Archive for Tuesday, January 17, 2006

Former Westar CEO sent to prison

January 17, 2006




— Former Westar Energy Inc. Chief Executive Officer David Wittig was sent to federal prison today after a judge ruled he had violated terms of his release pending an appeal of his bank fraud convictions.

U.S. District Judge Julie Robinson said that numerous financial transactions by Wittig and his wife, Beth, were made without the court's approval, which was required under the terms of his bond agreement.

Wittig was convicted in July 2003 of conspiracy, bank fraud and money laundering for helping former Capital City Bank President Clinton Odell Weidner II hide a $1.5 million loan made between the two men from bank officials and federal regulators. Wittig was sentenced to 51 months in prison.

He was convicted again in September, along with former Westar Chief Strategy Officer Douglas Lake, of wire fraud, conspiracy, money laundering and circumventing internal controls in a scheme to surreptitiously increase his compensation at Westar. Sentencing is scheduled for April 3.


cutny 12 years, 5 months ago

Awesome. Nice to see one of the white-collar criminals take a fall for a change.

Sigmund 12 years, 5 months ago

I could not be more pleased. With all the convictions and prison in sentences in 2005 (Enron, MCI, Adelphi, Authur Anderson, et al), and a great begining to 2006, if I were in senior management I would have to think twice about breaking any laws.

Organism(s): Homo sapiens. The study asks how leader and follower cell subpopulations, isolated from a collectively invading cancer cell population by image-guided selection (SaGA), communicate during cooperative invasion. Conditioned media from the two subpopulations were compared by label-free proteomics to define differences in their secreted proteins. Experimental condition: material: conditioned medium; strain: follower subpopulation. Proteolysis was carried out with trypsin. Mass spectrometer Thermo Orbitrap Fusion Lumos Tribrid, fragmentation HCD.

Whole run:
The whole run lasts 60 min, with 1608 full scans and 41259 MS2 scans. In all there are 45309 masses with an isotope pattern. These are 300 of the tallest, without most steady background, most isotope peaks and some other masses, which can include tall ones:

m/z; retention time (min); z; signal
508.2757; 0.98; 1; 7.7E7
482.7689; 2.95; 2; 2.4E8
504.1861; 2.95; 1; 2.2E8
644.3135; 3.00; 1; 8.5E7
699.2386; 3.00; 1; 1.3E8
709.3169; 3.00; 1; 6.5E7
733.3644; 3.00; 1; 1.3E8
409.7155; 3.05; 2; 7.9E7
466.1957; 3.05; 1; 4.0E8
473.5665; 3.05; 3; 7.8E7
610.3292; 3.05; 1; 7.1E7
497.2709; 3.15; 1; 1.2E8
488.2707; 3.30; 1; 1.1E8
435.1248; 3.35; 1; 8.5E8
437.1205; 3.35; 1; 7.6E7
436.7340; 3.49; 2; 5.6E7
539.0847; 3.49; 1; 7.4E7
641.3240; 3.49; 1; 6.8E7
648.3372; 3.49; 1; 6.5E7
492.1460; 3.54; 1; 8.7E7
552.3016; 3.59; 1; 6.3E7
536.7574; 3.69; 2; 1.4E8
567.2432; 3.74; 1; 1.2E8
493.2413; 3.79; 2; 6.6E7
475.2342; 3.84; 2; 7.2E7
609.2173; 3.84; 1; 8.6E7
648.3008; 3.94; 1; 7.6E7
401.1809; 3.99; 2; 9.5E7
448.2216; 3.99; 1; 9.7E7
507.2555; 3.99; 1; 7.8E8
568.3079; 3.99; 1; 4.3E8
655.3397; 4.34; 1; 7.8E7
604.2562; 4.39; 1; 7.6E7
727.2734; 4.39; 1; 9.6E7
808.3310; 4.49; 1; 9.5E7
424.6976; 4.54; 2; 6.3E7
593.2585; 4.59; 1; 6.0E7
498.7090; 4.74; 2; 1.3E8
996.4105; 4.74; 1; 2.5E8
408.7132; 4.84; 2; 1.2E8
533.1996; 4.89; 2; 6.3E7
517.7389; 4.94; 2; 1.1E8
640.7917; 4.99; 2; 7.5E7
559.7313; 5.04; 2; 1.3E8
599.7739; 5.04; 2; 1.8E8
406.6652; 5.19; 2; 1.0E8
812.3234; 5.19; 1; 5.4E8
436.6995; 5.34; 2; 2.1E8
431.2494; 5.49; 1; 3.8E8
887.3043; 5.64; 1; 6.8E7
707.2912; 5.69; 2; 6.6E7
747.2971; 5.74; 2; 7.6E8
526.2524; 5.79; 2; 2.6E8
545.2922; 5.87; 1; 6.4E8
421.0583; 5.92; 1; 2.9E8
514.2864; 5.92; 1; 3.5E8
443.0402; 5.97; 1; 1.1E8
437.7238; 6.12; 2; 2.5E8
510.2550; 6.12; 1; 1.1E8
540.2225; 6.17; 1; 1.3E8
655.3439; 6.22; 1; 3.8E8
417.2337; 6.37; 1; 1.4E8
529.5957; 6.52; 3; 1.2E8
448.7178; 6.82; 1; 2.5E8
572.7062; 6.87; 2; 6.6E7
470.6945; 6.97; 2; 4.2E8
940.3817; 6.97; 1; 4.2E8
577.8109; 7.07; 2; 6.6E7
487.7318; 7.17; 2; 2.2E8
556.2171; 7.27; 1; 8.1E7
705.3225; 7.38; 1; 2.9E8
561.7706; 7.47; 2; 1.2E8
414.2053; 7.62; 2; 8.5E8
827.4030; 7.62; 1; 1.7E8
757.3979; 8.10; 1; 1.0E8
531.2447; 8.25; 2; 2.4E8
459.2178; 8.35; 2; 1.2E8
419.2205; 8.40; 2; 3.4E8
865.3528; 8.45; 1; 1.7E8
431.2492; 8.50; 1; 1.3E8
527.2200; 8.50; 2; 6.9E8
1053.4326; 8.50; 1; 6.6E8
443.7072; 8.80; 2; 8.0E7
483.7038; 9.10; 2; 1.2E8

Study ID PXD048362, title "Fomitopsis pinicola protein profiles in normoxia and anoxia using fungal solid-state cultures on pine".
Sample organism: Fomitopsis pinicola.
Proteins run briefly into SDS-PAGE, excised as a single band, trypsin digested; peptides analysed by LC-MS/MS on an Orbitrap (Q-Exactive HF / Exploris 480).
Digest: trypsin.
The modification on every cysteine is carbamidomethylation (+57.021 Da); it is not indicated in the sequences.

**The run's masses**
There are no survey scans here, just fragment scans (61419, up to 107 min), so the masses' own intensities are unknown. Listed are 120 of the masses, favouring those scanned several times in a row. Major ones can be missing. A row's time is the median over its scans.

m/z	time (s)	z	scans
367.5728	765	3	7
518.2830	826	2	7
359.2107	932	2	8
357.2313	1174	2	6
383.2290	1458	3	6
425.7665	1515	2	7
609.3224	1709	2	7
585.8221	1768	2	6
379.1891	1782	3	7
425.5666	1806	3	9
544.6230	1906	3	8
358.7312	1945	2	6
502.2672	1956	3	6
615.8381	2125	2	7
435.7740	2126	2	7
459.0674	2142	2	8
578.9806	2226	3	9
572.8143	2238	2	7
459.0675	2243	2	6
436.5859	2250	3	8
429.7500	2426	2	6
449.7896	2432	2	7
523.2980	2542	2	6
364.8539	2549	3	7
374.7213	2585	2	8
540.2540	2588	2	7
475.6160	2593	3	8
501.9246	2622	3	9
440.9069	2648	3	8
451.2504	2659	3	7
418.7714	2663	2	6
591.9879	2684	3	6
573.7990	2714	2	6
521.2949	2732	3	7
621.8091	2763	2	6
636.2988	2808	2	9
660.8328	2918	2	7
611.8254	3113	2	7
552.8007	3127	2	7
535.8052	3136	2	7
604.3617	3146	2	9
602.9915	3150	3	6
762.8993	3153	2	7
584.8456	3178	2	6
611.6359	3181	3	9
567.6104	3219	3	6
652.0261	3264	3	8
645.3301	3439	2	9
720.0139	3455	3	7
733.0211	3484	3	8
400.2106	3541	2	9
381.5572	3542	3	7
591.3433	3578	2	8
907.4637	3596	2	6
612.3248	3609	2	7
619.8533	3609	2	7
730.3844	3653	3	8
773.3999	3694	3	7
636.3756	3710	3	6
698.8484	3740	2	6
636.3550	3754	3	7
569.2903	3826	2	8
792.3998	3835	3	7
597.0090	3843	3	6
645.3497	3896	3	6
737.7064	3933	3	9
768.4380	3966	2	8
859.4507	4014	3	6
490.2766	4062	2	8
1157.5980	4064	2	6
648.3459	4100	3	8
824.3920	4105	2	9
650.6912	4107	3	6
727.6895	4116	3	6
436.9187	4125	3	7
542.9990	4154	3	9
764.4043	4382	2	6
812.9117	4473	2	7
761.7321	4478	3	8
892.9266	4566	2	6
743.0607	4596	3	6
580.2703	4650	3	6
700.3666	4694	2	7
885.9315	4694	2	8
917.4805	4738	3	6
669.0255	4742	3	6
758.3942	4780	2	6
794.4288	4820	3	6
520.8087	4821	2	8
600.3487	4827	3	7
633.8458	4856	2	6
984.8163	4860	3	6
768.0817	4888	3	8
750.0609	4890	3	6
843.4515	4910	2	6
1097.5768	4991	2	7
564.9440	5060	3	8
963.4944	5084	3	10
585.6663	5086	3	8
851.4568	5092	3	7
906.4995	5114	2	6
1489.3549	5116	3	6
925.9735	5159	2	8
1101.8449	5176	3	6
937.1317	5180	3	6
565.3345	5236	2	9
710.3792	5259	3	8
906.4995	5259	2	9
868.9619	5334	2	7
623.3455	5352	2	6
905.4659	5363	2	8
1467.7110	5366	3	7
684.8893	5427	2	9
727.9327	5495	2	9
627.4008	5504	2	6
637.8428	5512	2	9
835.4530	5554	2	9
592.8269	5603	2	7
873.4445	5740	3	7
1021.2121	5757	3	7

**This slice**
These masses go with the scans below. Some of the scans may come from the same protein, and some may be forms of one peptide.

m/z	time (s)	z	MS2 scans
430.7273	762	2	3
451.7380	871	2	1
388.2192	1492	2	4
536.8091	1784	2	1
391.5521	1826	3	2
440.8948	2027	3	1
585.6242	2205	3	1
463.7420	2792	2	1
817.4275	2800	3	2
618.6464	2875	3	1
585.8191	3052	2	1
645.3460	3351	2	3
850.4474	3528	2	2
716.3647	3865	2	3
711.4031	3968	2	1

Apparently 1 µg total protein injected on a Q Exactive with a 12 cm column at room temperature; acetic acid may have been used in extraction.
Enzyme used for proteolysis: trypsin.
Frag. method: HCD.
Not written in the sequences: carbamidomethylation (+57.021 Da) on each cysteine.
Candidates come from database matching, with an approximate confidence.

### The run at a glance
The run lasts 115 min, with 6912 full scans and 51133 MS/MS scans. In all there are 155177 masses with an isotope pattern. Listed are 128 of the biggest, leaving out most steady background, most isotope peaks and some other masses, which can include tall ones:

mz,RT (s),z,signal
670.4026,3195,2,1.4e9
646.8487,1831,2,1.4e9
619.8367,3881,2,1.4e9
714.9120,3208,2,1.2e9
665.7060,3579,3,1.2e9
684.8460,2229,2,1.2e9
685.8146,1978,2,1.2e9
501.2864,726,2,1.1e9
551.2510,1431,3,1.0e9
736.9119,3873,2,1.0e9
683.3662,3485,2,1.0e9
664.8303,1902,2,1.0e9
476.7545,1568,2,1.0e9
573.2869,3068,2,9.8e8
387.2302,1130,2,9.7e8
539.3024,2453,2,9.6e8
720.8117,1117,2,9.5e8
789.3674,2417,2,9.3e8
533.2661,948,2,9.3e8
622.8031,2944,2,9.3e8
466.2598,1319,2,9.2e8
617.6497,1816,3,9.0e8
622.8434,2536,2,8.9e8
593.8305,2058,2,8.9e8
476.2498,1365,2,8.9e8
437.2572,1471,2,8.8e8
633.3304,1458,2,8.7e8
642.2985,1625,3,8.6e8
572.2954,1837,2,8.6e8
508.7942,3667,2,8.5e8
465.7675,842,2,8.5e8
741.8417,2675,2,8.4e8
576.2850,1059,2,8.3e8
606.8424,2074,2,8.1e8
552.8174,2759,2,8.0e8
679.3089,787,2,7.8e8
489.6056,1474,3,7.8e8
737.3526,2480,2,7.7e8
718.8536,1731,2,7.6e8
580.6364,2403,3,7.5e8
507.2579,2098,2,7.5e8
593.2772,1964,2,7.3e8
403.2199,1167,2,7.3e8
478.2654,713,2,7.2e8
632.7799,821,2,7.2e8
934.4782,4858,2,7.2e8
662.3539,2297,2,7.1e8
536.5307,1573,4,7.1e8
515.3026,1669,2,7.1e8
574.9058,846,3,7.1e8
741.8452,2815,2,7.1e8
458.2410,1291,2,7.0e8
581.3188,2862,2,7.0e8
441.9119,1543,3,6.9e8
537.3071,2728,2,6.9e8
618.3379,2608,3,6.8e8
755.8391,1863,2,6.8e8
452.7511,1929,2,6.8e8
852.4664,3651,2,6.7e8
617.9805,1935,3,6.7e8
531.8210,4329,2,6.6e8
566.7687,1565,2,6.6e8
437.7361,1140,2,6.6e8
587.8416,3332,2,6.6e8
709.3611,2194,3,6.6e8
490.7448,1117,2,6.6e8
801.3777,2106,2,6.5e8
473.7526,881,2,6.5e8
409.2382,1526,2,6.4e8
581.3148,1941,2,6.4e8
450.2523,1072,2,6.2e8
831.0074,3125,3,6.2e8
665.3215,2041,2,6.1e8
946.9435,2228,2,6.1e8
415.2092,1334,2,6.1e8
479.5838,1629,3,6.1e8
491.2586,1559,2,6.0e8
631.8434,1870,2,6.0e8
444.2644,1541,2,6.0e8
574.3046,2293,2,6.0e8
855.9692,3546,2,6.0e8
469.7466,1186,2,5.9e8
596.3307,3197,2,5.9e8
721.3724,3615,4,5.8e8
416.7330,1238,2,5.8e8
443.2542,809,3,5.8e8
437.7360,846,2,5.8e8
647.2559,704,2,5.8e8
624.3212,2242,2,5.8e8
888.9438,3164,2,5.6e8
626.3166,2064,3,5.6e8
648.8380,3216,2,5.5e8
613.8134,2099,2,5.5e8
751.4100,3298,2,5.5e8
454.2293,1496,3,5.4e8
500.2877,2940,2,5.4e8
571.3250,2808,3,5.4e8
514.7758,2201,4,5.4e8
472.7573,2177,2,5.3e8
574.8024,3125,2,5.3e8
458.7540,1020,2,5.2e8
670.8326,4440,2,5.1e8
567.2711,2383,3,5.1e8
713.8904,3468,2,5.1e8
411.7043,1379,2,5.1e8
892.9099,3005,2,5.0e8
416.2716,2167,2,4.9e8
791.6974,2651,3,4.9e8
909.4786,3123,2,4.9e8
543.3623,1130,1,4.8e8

Centrist 12 years, 5 months ago

Yee~haa! At least we'll get some consolation after the latest round of electicity rate increases. These S.O.B's made life difficult for ordinary people, members of our family included, with their B.S. inflated charges all thru the late 90's & early 2k's. This sends a clear message ... just hope someone hears it.

Linda Aikins 12 years, 5 months ago

Per My Name is Earl, he needs a coffee mug saying "World's Best Bottom."

This makes me happy that he got busted. Apparently he was trying to hide more things? Wonder how we can find out.

mom_of_three 12 years, 5 months ago

Robinson had allowed Wittig to remain free on appeal, provided he didn't do anything that could diminish the value of or hide his assets, which he might have to turn over to the government or use to pay fines or restitution. But prosecutors argued that several transactions involving various bank accounts and the sale of some stock were part of a larger plan to eventually put all of Wittig's assets under Beth Wittig's name, keeping them out of the reach of authorities. The defense claimed the assets in question belonged to Beth Wittig, who once worked on Wall Street as her husband did and had her own money." From today's wichita eagle...

If the assets were his wife's, why didn't they go through the court to move them to her name? I hope he stays there for a while I

badger 12 years, 5 months ago


You commit crime, and get a slap on the wrist on the condition that you stop widgetting around with your finances, and you get to keep your house and a lot of your money and not go to prison.

So, of course, you have to violate the extremely generous terms of your court agreement just to pad your financial safety net, because maybe if you do some more crime you'll get even less punishment.

You know, I for one feel a little ill and embarrassed to have been part of the state that let itself get bilked by someone this bone stupid.

cowboy 12 years, 5 months ago

Gitmo would be appropriate , don't ya think for all these "mega theives"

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